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Reply #39: We all have a story...Crimes committed 10 months ago ARE relevant! [View All]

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autorank Donating Member (1000+ posts) Send PM | Profile | Ignore Tue Oct-11-05 02:05 AM
Response to Reply #37
39. We all have a story...Crimes committed 10 months ago ARE relevant!
This article is interesting and comprehensive. I find it much more persuasive than an ex Clarkie (who I voted for) stuck on the mean streets of the burbs somewhere. Even Sabato was ssying Kerry looked good on the ground.

As for your Kubleri-Ross, thanks but I'm not grieving. I'm analyzing. If we all just forgot what happened 10 months ago, we'd have a rolling general amnesty for all crimes. Just don't get caught and you're free from all those "mourners" who can't get over it. What would happen to "Cold Case Files" -- cancelled due to lack of interest in an event horizon geater than minus 10 months.

The psychology is not an argument. Arguments based on facts are of real interest however.

I'm game if you are.

And it is important. The commission of a political crime like we saw in the last election, organized voter suppression in various hot spots around the country, is something to remember. I want something done about that, aside from who won. Do you? We had a second attempt at a bogus felon purge in Florida (the base list of voters with no Hispanic sur names); we had huge problems in New Mexico-unexamined but important, none the less; and of course, the utter shame of Ohio. Voter suppression, organized, calculated, and flithy, is something that has to be stomped out, purged from the system. I'm not sad, I'm extremely motivated to make sure this doesn't happen again.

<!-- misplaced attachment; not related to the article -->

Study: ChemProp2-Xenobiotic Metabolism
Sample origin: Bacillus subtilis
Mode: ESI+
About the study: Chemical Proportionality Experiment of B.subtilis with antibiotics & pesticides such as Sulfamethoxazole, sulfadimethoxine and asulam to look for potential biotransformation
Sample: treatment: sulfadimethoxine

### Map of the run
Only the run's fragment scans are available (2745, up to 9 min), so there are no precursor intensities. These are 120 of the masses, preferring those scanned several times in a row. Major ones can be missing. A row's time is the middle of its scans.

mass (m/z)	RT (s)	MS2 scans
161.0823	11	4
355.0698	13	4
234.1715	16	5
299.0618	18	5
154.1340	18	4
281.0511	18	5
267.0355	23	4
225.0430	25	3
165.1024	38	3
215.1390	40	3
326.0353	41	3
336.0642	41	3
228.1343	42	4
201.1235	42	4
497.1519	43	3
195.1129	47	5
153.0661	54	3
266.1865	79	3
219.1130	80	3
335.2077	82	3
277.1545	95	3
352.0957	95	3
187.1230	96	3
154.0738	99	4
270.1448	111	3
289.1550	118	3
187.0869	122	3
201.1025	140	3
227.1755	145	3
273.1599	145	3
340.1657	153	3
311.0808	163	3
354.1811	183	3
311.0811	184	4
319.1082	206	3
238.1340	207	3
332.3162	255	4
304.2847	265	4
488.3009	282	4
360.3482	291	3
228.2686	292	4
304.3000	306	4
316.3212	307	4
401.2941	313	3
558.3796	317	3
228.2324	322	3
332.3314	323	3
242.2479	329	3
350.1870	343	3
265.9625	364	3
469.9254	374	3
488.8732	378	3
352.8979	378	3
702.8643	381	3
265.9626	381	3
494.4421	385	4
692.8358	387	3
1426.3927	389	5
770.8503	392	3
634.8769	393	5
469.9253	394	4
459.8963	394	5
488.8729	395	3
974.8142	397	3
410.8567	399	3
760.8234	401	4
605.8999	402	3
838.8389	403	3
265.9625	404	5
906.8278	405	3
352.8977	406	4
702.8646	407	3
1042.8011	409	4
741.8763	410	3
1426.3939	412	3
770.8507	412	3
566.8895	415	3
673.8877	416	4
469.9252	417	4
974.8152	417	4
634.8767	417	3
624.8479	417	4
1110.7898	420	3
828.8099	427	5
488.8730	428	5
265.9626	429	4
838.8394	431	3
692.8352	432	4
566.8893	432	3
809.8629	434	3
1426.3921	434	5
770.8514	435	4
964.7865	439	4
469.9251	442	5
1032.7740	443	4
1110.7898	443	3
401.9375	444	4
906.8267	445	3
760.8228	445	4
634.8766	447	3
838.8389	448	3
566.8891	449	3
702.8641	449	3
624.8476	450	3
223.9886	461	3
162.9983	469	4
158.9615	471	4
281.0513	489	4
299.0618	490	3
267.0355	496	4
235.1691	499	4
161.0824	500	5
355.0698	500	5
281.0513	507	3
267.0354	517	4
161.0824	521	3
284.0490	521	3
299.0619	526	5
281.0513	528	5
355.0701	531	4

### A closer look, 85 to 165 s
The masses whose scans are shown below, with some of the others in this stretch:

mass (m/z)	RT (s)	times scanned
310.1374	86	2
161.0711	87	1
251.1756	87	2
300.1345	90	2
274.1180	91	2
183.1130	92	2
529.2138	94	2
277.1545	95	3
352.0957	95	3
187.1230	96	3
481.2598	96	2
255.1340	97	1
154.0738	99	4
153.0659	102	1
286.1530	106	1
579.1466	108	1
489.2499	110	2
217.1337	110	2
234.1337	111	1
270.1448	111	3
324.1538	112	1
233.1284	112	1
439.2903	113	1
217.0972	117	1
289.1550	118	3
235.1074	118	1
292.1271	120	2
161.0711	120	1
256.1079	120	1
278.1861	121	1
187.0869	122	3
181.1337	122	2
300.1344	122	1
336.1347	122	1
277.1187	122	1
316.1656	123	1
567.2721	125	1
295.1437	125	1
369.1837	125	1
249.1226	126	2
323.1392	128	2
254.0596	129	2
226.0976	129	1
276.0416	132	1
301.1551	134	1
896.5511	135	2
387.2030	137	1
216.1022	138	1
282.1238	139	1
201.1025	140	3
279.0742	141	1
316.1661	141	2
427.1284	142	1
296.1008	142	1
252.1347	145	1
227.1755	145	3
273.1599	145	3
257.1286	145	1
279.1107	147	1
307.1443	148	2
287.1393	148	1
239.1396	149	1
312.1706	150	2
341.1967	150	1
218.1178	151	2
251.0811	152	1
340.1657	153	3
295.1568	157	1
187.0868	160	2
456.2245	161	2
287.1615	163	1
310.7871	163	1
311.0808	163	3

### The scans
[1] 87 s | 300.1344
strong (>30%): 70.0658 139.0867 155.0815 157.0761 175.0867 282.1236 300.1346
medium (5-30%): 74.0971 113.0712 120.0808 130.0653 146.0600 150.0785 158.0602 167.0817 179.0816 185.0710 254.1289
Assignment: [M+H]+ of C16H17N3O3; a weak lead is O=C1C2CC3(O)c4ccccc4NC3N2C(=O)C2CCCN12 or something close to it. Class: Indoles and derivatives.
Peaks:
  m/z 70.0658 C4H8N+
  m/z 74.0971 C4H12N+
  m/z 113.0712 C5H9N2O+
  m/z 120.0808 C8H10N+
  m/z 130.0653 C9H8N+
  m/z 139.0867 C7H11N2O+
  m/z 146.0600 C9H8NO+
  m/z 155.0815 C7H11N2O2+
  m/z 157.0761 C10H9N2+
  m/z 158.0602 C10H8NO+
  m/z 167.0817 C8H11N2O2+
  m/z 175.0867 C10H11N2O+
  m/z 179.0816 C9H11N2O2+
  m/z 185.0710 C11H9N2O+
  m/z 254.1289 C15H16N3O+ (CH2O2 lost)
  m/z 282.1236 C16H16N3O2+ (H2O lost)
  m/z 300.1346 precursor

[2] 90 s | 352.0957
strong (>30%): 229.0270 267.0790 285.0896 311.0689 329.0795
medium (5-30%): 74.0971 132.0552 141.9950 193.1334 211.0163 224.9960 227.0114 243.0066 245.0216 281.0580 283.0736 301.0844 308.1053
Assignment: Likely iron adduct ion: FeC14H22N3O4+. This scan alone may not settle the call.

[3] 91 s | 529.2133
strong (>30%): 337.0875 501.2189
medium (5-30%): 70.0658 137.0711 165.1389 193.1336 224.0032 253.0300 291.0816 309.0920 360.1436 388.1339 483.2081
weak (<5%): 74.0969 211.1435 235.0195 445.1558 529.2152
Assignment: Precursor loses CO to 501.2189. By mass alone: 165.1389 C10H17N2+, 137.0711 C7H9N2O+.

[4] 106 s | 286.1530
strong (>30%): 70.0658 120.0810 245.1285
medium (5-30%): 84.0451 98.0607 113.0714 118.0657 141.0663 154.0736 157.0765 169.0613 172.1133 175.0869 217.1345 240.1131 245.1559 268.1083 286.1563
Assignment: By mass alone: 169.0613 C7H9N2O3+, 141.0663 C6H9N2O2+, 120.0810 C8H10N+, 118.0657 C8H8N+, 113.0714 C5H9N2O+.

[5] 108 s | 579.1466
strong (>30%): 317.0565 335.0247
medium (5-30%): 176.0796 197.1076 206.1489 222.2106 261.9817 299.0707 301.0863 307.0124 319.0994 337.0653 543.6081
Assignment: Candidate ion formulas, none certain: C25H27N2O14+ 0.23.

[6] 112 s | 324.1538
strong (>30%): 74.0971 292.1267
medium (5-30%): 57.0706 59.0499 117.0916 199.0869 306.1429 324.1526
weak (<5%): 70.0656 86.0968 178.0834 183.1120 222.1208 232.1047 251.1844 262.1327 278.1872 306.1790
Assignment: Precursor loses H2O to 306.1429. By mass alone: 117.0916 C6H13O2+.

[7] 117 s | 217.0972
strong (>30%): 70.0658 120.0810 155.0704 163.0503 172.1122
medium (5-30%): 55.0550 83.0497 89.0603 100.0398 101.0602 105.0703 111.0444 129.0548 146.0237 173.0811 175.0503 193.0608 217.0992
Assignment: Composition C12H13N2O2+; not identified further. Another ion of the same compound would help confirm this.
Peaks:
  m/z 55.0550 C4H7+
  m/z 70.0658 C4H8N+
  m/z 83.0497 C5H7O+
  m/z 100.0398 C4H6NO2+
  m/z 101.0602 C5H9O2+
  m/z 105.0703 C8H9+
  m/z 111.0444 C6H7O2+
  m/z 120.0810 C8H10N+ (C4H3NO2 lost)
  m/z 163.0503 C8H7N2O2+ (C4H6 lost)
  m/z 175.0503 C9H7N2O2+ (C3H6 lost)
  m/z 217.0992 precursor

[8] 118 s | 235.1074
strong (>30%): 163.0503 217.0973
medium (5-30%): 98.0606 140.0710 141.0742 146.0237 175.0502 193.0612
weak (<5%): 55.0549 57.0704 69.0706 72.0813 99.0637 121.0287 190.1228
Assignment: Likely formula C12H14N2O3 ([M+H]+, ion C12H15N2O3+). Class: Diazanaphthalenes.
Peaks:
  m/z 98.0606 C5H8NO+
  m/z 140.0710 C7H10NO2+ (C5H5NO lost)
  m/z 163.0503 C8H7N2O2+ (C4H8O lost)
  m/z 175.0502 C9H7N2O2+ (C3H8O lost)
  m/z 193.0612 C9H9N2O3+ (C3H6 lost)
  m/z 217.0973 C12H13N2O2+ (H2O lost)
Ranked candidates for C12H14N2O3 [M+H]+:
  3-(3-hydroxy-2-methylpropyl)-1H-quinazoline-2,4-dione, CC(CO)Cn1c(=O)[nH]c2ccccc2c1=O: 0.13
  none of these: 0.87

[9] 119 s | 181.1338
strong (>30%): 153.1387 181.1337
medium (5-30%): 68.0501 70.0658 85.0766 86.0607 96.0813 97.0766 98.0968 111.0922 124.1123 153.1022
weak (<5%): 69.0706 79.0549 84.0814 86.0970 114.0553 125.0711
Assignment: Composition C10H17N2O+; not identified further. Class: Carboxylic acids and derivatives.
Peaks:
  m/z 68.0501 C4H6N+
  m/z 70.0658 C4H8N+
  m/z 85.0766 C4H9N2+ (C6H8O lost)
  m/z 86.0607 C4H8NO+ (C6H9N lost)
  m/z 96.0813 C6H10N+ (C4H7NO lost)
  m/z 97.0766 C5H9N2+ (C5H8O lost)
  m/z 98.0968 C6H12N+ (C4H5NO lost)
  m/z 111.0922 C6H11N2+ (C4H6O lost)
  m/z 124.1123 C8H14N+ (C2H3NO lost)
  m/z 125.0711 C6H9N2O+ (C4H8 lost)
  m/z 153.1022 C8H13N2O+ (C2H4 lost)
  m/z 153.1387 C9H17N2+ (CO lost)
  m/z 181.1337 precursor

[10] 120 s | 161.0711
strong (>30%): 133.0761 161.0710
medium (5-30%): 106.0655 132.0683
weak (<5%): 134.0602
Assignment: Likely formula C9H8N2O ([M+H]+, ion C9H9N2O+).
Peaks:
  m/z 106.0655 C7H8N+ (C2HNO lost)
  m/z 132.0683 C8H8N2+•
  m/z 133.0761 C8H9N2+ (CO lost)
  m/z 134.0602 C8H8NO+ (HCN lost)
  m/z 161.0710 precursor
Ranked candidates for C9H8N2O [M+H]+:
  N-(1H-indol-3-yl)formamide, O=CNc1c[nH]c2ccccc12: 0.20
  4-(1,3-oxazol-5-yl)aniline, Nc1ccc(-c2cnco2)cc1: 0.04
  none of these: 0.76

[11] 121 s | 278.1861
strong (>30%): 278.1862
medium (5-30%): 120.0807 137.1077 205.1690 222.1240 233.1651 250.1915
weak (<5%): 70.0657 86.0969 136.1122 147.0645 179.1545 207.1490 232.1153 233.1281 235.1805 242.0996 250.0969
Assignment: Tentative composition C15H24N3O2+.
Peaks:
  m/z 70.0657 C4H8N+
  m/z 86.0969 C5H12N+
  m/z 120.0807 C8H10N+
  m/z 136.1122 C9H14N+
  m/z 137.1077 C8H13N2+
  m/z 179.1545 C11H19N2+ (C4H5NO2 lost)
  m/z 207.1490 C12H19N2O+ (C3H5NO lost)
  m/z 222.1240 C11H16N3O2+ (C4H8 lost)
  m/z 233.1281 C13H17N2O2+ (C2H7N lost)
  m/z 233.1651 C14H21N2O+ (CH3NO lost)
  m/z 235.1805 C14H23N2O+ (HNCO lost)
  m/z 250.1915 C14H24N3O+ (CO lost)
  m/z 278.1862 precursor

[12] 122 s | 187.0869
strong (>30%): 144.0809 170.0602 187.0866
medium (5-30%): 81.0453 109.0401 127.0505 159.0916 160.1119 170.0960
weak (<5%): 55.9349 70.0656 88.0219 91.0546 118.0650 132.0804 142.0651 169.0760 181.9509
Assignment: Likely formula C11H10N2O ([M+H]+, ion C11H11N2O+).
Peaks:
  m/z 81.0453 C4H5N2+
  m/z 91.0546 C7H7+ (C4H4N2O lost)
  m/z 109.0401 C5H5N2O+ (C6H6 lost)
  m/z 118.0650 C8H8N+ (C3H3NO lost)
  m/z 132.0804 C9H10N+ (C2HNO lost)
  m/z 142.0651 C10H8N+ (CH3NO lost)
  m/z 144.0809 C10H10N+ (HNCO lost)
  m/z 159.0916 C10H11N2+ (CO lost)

Here's a nice piece from the Post.

================================================

washingtonpost.com
What Poll and Registration Numbers Don't Reveal
Passion and Motivation to Vote Are Hard to Gauge

By Terry M. Neal
washingtonpost.com Staff Writer
Wednesday, October 13, 2004; 11:43 AM

With less than three weeks before the election, President Bush may be in a politically precarious position going into tonight's critical debate with Sen. John F. Kerry. Anecdotal and quantitative evidence suggest that Democrats and independent groups that support Democrats have done a better job than Republicans at registering new voters in key battleground states. In a normal year, the difficulty in getting the newly registered to the polls might mitigate this advantage. But anti-Bush passions on the left are running exceedingly high, making it more likely that marginal voters -- people who rarely or never vote -- will turn out this year.

"Conventional wisdom tells us that a good ground game means three to four points on Election Day," said Sarah Leonard, a spokeswoman for America Coming Together, a coalition of liberal, feminist and environmental organizations that supports Kerry.

University of Virginia political science professor Larry Sabato wrote in his "Crystal Ball" campaign analysis earlier this week that he expects a high turnout that will favor Kerry. "We are tempted to argue that Bush actually needed his full 5 to 6 percent September lead to insure a narrow victory," he wrote.

Part of Sabato's rationale for his prediction is that he thinks poll respondents who say they are undecided today will break somewhat more heavily for Kerry when they get to the voting booth.